Between the Lines

With columnist Anna Marie Lux.

Paws for health: Therapy dogs make rounds at St. Mary's Janesville Hospital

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Anna Marie Lux
July 4, 2015

JANESVILLE--Murphy knew what to do.

The sprawling dog sat like a gentleman and let young Ayden Schoenherr and his older brother croon over him.

A short time earlier, 2-year-old Ayden had fallen from a dresser.

His mom and dad brought him to the emergency room at St. Mary's Janesville Hospital.

While there, Julie Schneeberger asked if they would like a visit from Murphy, her 84-pound therapy dog.

The boys couldn't resist the chance to sidle up to him.

For four years, Schneeberger has visited the hospital with Murphy, where the Irish wolfhound mix makes rounds among patients and staff.

Murphy is one of four regular therapy dogs at the hospital, where the canine provides comfort and companionship to people who welcome him.

Therapy Dogs International, a group with high standards, certifies the four-footed therapist to ensure he is up to the challenge.

“He's a highly trained dog,” Schneeberger said. “He is recertified annually.”

Among Murphy's talents: He is not startled by loud noises. He is comfortable away from his owner. He does not eat things off the floor.

Most of all, he is calm and caring.

“You can't teach a dog some things,” Schneeberger explained. “It has to be in him.”

Only the best of the best become certified.

“We don't want to ever endanger patients,” said Kathryn Scott, hospital spokeswoman. “It takes time to get certified, but it's worth it.”

Owners, too, are put through a full day of classroom training during certification.

The hospital's goal is to bring more handlers with therapy dogs into the program.

Canine candidates must never show signs of aggression toward people or other dogs.

Scott said they also must:

-- Show willingness to meet people.

-- Sit politely when petted or groomed.

-- Walk on a leash without straining.

-- Obey commands.

-- Tolerate medical equipment.

On a recent visit to St. Mary's, Schneeberger and Murphy greeted emergency room staff. They comforted a family with a young child being checked after a fall. They offered warm paws to hospital patient Shirley Colson, who has four dogs at home.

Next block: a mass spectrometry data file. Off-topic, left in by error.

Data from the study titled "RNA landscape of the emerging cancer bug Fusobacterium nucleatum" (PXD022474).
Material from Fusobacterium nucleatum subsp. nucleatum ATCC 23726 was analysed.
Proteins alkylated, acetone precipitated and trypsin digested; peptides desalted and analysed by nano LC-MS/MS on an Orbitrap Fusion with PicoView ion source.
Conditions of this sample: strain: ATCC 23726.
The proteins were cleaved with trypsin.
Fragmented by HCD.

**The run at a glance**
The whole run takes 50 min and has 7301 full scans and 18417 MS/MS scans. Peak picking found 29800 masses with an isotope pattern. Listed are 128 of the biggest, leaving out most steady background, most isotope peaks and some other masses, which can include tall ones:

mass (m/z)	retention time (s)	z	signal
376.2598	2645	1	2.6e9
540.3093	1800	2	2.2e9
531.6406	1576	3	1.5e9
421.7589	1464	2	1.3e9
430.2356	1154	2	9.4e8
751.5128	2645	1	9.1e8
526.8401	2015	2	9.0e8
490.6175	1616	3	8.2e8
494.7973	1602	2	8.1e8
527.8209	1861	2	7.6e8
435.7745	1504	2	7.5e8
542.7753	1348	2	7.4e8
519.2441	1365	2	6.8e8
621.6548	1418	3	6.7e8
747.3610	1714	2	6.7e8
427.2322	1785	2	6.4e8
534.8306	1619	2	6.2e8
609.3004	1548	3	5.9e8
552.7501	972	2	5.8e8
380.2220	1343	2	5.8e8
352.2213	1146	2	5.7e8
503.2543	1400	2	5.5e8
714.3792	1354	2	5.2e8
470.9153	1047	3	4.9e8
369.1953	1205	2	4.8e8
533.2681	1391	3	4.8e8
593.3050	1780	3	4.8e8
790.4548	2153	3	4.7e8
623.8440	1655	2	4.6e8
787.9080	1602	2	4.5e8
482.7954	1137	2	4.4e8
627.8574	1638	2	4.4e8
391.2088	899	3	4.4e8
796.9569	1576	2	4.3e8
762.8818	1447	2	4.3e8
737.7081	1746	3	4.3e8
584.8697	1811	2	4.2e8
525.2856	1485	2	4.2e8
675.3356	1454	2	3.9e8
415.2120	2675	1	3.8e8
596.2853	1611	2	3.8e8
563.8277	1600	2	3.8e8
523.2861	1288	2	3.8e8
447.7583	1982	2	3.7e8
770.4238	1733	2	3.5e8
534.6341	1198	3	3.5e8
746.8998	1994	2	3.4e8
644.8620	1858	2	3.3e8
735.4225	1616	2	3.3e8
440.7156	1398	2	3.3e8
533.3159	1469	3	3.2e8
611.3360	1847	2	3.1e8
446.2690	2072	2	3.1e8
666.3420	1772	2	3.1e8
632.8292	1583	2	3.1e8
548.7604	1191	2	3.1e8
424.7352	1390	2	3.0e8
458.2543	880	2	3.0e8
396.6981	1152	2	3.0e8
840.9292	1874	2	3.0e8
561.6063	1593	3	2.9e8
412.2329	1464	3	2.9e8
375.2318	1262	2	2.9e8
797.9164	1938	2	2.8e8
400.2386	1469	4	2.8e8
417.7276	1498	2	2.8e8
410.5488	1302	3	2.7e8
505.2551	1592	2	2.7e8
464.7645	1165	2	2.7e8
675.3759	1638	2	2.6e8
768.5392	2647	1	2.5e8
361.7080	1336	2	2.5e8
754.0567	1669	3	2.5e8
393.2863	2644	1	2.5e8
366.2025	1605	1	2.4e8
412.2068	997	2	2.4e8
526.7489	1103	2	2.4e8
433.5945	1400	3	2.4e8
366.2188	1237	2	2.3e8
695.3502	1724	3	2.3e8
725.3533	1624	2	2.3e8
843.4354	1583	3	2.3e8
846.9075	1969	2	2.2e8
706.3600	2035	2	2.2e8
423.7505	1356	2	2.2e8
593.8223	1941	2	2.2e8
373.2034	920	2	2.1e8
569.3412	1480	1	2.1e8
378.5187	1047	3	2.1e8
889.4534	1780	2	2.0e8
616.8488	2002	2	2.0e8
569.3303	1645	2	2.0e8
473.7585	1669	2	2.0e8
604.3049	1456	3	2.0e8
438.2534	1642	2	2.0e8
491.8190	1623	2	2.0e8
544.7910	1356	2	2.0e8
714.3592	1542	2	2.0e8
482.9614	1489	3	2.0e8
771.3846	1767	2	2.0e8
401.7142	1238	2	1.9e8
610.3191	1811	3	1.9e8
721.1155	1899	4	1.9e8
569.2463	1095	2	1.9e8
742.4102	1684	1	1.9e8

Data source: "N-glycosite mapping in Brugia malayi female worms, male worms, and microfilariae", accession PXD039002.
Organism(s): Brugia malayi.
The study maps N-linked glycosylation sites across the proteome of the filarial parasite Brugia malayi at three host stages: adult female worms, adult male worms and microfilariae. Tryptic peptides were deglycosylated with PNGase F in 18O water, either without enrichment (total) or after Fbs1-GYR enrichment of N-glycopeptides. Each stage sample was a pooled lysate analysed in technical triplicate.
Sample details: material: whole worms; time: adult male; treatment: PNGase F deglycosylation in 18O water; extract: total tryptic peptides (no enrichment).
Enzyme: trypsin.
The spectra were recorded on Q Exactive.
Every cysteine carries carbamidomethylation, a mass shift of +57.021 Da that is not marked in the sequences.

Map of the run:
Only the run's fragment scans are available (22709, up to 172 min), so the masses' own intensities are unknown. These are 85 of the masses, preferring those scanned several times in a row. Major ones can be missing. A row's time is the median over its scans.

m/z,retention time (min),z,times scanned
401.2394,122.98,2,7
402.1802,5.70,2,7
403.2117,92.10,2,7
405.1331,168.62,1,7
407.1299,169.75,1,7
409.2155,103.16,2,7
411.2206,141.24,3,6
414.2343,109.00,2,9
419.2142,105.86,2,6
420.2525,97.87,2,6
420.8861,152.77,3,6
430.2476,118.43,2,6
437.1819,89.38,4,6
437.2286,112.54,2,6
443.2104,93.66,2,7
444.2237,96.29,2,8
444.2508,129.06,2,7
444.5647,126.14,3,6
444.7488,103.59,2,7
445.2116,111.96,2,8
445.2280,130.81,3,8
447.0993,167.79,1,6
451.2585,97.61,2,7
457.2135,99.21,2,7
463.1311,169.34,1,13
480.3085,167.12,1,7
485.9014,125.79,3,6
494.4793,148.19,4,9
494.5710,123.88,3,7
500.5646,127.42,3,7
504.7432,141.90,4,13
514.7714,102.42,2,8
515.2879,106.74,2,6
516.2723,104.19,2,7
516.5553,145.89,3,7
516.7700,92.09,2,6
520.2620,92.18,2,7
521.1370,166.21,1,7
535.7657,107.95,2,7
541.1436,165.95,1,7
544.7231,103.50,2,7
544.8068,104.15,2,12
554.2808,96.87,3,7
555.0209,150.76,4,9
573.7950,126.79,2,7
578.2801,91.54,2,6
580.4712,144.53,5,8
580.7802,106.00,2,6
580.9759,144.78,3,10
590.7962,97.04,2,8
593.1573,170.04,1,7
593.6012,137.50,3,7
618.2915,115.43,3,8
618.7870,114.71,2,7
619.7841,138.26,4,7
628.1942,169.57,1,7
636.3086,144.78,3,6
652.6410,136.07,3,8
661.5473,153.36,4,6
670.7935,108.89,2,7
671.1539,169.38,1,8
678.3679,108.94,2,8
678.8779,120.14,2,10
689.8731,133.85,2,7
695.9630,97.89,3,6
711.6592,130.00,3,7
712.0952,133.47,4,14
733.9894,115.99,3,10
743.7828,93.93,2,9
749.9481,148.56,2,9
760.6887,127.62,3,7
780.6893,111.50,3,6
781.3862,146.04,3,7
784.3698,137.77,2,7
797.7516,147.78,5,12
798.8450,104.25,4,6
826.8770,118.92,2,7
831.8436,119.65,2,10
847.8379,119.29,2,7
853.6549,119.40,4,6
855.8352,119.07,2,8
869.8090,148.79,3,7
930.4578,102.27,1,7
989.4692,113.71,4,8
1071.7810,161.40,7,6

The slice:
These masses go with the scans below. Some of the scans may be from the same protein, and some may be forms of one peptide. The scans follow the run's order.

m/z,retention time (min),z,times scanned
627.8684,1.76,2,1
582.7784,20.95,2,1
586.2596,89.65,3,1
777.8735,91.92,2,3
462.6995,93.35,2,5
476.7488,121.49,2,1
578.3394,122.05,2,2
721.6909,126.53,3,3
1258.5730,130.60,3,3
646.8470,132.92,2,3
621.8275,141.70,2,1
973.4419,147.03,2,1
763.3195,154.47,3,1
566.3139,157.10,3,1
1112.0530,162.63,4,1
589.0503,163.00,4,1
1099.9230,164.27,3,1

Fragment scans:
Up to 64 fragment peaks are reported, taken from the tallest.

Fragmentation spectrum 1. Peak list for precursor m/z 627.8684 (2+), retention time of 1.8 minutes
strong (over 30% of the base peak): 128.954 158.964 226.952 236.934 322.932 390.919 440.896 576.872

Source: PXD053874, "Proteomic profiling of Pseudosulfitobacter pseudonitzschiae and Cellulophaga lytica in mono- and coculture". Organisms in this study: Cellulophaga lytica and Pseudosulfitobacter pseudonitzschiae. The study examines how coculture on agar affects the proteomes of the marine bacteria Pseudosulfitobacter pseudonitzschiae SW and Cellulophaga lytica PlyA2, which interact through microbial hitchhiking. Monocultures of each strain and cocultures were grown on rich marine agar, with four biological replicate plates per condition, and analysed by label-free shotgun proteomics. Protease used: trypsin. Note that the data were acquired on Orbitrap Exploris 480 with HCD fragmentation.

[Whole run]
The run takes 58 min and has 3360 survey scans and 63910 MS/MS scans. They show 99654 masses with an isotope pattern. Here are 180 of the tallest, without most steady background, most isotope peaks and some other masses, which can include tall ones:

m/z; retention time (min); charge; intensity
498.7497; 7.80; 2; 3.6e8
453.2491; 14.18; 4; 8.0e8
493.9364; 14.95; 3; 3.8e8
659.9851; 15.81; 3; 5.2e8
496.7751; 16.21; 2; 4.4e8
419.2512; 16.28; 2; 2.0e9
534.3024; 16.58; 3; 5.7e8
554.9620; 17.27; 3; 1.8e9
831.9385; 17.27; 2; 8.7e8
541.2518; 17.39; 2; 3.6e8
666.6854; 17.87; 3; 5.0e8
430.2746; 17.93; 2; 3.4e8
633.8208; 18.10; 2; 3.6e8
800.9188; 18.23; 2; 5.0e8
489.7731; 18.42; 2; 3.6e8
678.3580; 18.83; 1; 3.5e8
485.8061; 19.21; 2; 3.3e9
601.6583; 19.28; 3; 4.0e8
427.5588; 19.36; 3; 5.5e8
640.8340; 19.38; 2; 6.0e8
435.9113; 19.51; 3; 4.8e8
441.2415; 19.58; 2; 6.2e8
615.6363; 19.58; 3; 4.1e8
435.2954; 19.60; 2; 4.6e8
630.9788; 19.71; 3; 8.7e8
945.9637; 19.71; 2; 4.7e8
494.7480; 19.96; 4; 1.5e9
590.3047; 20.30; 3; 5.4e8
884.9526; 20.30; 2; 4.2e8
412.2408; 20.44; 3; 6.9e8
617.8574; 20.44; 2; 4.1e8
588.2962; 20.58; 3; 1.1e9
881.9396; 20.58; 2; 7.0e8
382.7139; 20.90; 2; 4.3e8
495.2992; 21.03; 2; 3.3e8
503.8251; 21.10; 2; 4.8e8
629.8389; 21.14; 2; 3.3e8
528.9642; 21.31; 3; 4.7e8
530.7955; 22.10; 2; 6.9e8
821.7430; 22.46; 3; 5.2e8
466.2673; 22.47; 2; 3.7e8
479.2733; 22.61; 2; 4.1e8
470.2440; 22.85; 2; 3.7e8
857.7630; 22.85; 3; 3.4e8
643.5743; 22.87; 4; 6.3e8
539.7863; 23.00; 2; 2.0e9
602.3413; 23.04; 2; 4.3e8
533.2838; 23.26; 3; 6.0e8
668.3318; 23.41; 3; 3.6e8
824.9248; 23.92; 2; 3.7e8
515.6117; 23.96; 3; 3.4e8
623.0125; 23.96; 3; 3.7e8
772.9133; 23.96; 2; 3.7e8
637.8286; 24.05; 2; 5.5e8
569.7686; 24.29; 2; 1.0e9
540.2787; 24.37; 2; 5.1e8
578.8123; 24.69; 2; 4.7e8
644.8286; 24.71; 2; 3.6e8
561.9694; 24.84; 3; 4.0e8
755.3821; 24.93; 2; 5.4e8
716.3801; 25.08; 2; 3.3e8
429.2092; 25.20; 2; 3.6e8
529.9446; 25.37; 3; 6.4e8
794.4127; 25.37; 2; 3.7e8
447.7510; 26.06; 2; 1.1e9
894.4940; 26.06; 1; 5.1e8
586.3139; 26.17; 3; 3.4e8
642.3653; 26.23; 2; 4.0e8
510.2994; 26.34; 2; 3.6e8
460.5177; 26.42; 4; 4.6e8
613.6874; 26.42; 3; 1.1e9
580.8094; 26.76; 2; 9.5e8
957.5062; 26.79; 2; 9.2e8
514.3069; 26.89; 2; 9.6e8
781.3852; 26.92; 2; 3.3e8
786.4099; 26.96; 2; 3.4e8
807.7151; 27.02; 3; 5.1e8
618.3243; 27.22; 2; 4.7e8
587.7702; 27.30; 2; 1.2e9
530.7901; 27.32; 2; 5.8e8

“It will pick up her spirits because she misses her dogs,” Colson's son Steve said.

With prodding from Schneeberger, Murphy gently hopped onto Colson's bed for a short time. She smiled and reached for him.

Murphy comes well-groomed for close encounters.

Schneeberger gives him a breath freshener before he meets the public, and she makes sure his oral health is tiptop. Murphy's long curly hair and toenails are clipped, and his ears are cleaned and sprayed regularly.

Murphy, who is 36 inches tall at the shoulders, is perfect for visiting patients.

“His ears are at the height of hospital beds,” Schneeberger explained. “People can reach over and stroke his ears. You can just see them smile as they touch him.”

She volunteers with Murphy to give her life more meaning.

“I believe we are all here for a purpose,” Schneeberger said. “It's all about what this dog can do for people.”

Emergency room doctor Mike Foley affirms the benefits of canine therapy.

“Most people have positive feelings with a pet,” he said, “and they release positive chemicals in the brain.”

Pets naturally lower blood pressure, heart rate and anxiety, Foley said.

In addition, dogs help bridge the communication gap in the emergency room between doctor and patient.

“I meet people under the worst of conditions,” Foley said. “Sometimes it's hard to make connections in a short time. Patients are more forthright and relaxed about giving information after seeing a dog.”

For many, Murphy brightens the day.

“Anything that can make a patient feel more at home is good,” Foley said. “It seems the pet therapy is always positive.”

Anna Marie Lux is a Sunday columnist for The Gazette. Call her with ideas or comments at 608-755-8264 or email [email protected].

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